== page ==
SCI173 Understanding Science (8)

This subject explores what science is, how it is practised and its development through history. The subject focuses on the natural sciences (including physics, chemistry, biology and climate change) and includes an introduction to the social sciences. Students will study science as a human activity that has progressed over time to answer interesting and important questions about how science contributes to culture and society. This subject provides students with experiences in scientific process, develops their scientific knowledge, and expands skills in applying scientific methodology to everyday applications. Further, the subject will allow students to experience the scientific process in exciting ways to develop a relationship with the natural world.


Term 1 (75)
On Campus
Albury-Wodonga Campus
Bathurst Campus
Dubbo Campus
Port Macquarie Campus
Wagga Wagga Campus
Western Sydney Institute

Continuing students should consult the SAL for current offering details: SCI173. Where differences exist between the Handbook and the SAL, the SAL should be taken as containing the correct subject offering details.

Subject Information

Grading System



One session


Division of Student Services

Enrolment Restrictions

Available only to students in CSU Pathway Program: Diploma of General Studies

Learning Outcomes

Upon successful completion of this subject, students should:
  • be able to identify various scientific disciplines, both natural and social, and the approaches they use to build credible knowledge;
  • be able to evaluate the validity and credibility of scientific information;
  • be able to apply the steps of the scientific method in a simple experiment;
  • be able to identify the role of the scientific community and the broader community in the practices of science;
  • be able to discuss ethical considerations in science;
  • be able to discuss how science influences social values and vice versa;
  • be able to outline the history of science and the contribution of scientists to the development of science;
  • be able to use formal academic/professional language and writing to communicate meaning in writing, and apply appropriate referencing; and
  • be able to create and deliver a presentation that communicates meaning in a format that is suitable for the audience.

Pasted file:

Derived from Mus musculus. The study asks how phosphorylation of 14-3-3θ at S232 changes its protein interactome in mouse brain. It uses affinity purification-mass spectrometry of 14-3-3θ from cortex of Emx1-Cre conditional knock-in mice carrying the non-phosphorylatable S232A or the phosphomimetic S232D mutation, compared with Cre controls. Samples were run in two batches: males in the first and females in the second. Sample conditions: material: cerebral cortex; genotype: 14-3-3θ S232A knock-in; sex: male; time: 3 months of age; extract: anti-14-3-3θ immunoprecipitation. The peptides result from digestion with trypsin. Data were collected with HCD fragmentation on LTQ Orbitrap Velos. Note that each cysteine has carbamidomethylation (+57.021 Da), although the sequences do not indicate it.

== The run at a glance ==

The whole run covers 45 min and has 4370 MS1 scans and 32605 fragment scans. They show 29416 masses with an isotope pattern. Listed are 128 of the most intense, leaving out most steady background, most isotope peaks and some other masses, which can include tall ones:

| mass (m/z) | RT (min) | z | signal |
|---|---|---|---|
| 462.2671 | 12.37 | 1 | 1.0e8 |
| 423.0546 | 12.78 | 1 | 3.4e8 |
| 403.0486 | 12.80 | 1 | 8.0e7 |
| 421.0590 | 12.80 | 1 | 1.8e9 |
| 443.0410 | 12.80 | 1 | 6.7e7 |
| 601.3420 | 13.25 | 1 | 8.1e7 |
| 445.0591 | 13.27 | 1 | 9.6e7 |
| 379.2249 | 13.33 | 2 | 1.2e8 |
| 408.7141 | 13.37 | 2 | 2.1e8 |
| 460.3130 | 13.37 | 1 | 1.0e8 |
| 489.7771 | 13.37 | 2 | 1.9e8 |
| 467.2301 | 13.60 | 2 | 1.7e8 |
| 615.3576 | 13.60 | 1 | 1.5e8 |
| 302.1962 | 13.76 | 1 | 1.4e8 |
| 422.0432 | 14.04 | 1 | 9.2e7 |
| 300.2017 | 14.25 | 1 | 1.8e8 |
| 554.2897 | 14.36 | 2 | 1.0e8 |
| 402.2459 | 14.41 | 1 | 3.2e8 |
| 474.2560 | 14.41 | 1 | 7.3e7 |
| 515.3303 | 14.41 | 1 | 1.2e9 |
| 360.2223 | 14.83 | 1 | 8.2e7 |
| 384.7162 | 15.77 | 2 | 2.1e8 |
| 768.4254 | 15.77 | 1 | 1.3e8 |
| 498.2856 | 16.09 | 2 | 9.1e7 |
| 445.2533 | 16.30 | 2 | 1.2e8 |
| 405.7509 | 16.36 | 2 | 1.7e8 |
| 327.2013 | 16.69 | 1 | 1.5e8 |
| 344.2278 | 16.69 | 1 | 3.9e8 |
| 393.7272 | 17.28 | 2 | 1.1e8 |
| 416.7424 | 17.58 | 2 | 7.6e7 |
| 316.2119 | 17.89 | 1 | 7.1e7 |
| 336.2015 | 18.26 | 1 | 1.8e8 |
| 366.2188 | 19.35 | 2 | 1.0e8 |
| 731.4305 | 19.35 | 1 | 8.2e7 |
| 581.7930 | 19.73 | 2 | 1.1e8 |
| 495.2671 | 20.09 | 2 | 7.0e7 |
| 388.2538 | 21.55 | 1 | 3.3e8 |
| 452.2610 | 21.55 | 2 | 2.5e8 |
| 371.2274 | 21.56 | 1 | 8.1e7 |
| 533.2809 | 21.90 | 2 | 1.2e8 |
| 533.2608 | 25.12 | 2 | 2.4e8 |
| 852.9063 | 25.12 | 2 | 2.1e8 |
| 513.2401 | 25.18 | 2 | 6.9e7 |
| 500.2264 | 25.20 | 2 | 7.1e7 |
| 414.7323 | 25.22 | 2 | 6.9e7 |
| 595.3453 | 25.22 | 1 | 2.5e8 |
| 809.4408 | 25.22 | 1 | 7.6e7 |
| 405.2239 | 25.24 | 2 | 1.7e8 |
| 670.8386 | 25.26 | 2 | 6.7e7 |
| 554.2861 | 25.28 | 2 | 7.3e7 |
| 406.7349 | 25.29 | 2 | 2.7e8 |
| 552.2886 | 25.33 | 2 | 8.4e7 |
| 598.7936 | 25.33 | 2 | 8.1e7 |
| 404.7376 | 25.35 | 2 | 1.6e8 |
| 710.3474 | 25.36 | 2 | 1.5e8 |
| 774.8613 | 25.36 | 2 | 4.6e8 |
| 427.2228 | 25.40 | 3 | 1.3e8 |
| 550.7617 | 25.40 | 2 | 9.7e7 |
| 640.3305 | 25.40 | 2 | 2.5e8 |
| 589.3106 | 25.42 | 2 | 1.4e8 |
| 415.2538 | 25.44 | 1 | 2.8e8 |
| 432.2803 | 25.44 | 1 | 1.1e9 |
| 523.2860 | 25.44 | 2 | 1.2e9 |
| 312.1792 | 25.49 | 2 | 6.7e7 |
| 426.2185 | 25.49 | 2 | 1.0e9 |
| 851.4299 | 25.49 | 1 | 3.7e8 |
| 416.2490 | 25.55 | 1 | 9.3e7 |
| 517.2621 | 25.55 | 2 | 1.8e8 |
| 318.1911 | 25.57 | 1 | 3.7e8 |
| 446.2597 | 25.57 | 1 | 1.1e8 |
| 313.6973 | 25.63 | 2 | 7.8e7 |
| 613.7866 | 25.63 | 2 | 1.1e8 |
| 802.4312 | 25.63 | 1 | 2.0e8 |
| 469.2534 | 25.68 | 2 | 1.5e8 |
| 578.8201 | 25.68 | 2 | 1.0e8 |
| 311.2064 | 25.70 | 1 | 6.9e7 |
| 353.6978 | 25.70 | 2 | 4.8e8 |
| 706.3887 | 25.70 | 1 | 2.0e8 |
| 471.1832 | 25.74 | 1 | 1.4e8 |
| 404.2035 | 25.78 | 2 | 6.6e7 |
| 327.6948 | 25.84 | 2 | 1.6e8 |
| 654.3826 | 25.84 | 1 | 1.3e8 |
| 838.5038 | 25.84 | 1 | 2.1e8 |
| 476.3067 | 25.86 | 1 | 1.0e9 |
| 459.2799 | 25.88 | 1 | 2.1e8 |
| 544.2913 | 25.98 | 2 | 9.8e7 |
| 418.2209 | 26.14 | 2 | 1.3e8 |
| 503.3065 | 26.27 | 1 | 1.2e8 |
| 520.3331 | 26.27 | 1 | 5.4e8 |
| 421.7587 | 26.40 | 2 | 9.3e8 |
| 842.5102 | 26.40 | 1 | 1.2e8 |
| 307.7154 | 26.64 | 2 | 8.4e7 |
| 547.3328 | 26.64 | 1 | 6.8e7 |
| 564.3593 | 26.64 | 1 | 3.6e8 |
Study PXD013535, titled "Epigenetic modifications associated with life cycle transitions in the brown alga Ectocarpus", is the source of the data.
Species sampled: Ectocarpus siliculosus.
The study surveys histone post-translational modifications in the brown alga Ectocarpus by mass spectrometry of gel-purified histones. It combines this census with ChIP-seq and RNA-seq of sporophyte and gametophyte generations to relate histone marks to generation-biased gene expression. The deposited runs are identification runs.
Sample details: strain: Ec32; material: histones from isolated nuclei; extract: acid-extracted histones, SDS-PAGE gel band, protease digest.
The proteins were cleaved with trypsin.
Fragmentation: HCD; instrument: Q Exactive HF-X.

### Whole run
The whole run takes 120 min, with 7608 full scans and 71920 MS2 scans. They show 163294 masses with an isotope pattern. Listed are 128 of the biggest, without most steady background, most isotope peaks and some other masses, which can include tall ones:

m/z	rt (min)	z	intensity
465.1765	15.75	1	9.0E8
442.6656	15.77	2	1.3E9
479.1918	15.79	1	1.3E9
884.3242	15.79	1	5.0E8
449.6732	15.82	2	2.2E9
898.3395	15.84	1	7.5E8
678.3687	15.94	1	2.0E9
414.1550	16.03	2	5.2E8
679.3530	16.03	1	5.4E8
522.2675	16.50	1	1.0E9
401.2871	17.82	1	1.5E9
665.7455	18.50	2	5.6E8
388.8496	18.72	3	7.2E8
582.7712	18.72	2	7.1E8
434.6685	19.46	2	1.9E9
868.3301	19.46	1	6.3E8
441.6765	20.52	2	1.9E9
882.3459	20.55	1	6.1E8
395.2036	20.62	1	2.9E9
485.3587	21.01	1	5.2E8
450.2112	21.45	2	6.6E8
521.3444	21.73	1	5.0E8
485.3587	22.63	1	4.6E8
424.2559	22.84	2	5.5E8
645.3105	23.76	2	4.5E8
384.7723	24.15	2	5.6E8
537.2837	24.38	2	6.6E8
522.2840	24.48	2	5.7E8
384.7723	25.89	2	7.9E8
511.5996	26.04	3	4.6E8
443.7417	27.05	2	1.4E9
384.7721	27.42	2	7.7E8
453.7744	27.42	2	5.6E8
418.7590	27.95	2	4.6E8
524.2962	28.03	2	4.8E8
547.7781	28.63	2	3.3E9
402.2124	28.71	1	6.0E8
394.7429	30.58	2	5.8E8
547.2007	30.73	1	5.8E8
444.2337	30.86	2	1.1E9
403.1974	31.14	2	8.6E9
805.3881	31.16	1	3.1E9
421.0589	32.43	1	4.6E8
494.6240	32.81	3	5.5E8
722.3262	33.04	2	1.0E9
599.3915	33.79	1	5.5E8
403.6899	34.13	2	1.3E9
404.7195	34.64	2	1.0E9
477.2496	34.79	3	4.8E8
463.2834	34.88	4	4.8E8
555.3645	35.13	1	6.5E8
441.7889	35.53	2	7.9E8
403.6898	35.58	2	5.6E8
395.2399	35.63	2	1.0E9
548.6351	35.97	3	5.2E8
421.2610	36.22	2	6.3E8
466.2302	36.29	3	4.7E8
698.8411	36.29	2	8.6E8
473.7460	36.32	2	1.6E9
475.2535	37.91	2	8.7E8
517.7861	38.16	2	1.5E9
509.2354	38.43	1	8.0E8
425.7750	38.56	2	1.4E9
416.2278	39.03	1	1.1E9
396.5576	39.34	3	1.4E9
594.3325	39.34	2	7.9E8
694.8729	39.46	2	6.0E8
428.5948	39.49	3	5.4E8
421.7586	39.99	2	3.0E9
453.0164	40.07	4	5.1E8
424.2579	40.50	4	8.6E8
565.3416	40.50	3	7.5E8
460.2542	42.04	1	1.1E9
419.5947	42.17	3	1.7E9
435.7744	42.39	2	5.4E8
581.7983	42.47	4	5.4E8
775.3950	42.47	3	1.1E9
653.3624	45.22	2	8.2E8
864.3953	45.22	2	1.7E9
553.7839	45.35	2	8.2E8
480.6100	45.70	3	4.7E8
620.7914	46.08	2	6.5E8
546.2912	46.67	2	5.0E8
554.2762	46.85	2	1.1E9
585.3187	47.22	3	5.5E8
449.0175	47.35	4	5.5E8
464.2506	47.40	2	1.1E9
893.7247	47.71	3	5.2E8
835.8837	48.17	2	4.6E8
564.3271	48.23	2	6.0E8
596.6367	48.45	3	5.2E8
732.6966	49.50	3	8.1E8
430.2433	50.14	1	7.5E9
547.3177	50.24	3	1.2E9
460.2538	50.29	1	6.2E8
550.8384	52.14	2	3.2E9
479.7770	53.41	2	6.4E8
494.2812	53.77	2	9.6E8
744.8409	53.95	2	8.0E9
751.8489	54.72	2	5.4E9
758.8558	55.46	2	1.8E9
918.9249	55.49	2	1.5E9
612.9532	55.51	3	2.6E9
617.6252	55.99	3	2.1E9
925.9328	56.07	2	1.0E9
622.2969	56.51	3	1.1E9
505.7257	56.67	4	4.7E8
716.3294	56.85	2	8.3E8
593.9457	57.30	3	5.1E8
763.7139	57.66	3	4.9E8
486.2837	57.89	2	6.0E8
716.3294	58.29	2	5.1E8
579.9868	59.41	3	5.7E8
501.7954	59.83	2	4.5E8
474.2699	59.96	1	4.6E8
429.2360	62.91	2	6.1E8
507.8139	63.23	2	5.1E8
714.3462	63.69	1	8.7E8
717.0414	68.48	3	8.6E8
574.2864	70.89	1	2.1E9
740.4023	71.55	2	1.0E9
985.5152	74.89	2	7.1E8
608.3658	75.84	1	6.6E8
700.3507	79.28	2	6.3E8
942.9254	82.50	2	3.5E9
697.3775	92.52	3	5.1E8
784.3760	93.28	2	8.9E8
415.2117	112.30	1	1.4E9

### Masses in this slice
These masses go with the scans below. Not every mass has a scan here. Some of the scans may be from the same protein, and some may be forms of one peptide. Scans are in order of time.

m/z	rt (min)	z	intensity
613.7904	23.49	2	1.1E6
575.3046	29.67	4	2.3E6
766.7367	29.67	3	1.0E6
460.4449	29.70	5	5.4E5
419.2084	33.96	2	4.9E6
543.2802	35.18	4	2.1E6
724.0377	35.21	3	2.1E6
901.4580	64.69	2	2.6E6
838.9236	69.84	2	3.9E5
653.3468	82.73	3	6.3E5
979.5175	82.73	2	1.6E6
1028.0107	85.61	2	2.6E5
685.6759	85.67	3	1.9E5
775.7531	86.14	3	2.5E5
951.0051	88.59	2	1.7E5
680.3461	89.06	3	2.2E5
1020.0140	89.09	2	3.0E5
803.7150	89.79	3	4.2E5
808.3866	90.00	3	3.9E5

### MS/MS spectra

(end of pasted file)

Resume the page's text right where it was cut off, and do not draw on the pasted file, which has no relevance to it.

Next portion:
This subject will cover the following topics:
  • The process of science:
  • Universal characteristics of science and the cycle of scientific activity
  • The role of the scientific community and routes to scientific discovery
  • Elements of scientific language (law, theory, hypothesis, metaphor) and principles of critical thinking
  • Determining the veracity of scientific information
  • The scientific method and science as an evolving process
  • Principles of scientific evidence assessment and experimental design
  • The analysis of scientific knowledge and the idea of reductionism
  • Description of ways in which science progresses
  • An overview of: climate change science, physics, chemistry and biology
  • Social aspects of science:
  • Scientific perspectives, including differing approaches to natural and social sciences
  • Public perceptions of science, scientists and their motives
  • Relationship between science and values and ethical problems associated with science
  • Ways in which science influences society and vice versa
  • Historical Aspects of Science:
  • Historical origins of modern science and the future of science
  • Case studies from the history of science and contemporary science


For further information about courses and subjects outlined in the CSU handbook please contact:

Current students

Future students

The information contained in the CSU Handbook was accurate at the date of publication: May 2019. The University reserves the right to vary the information at any time without notice.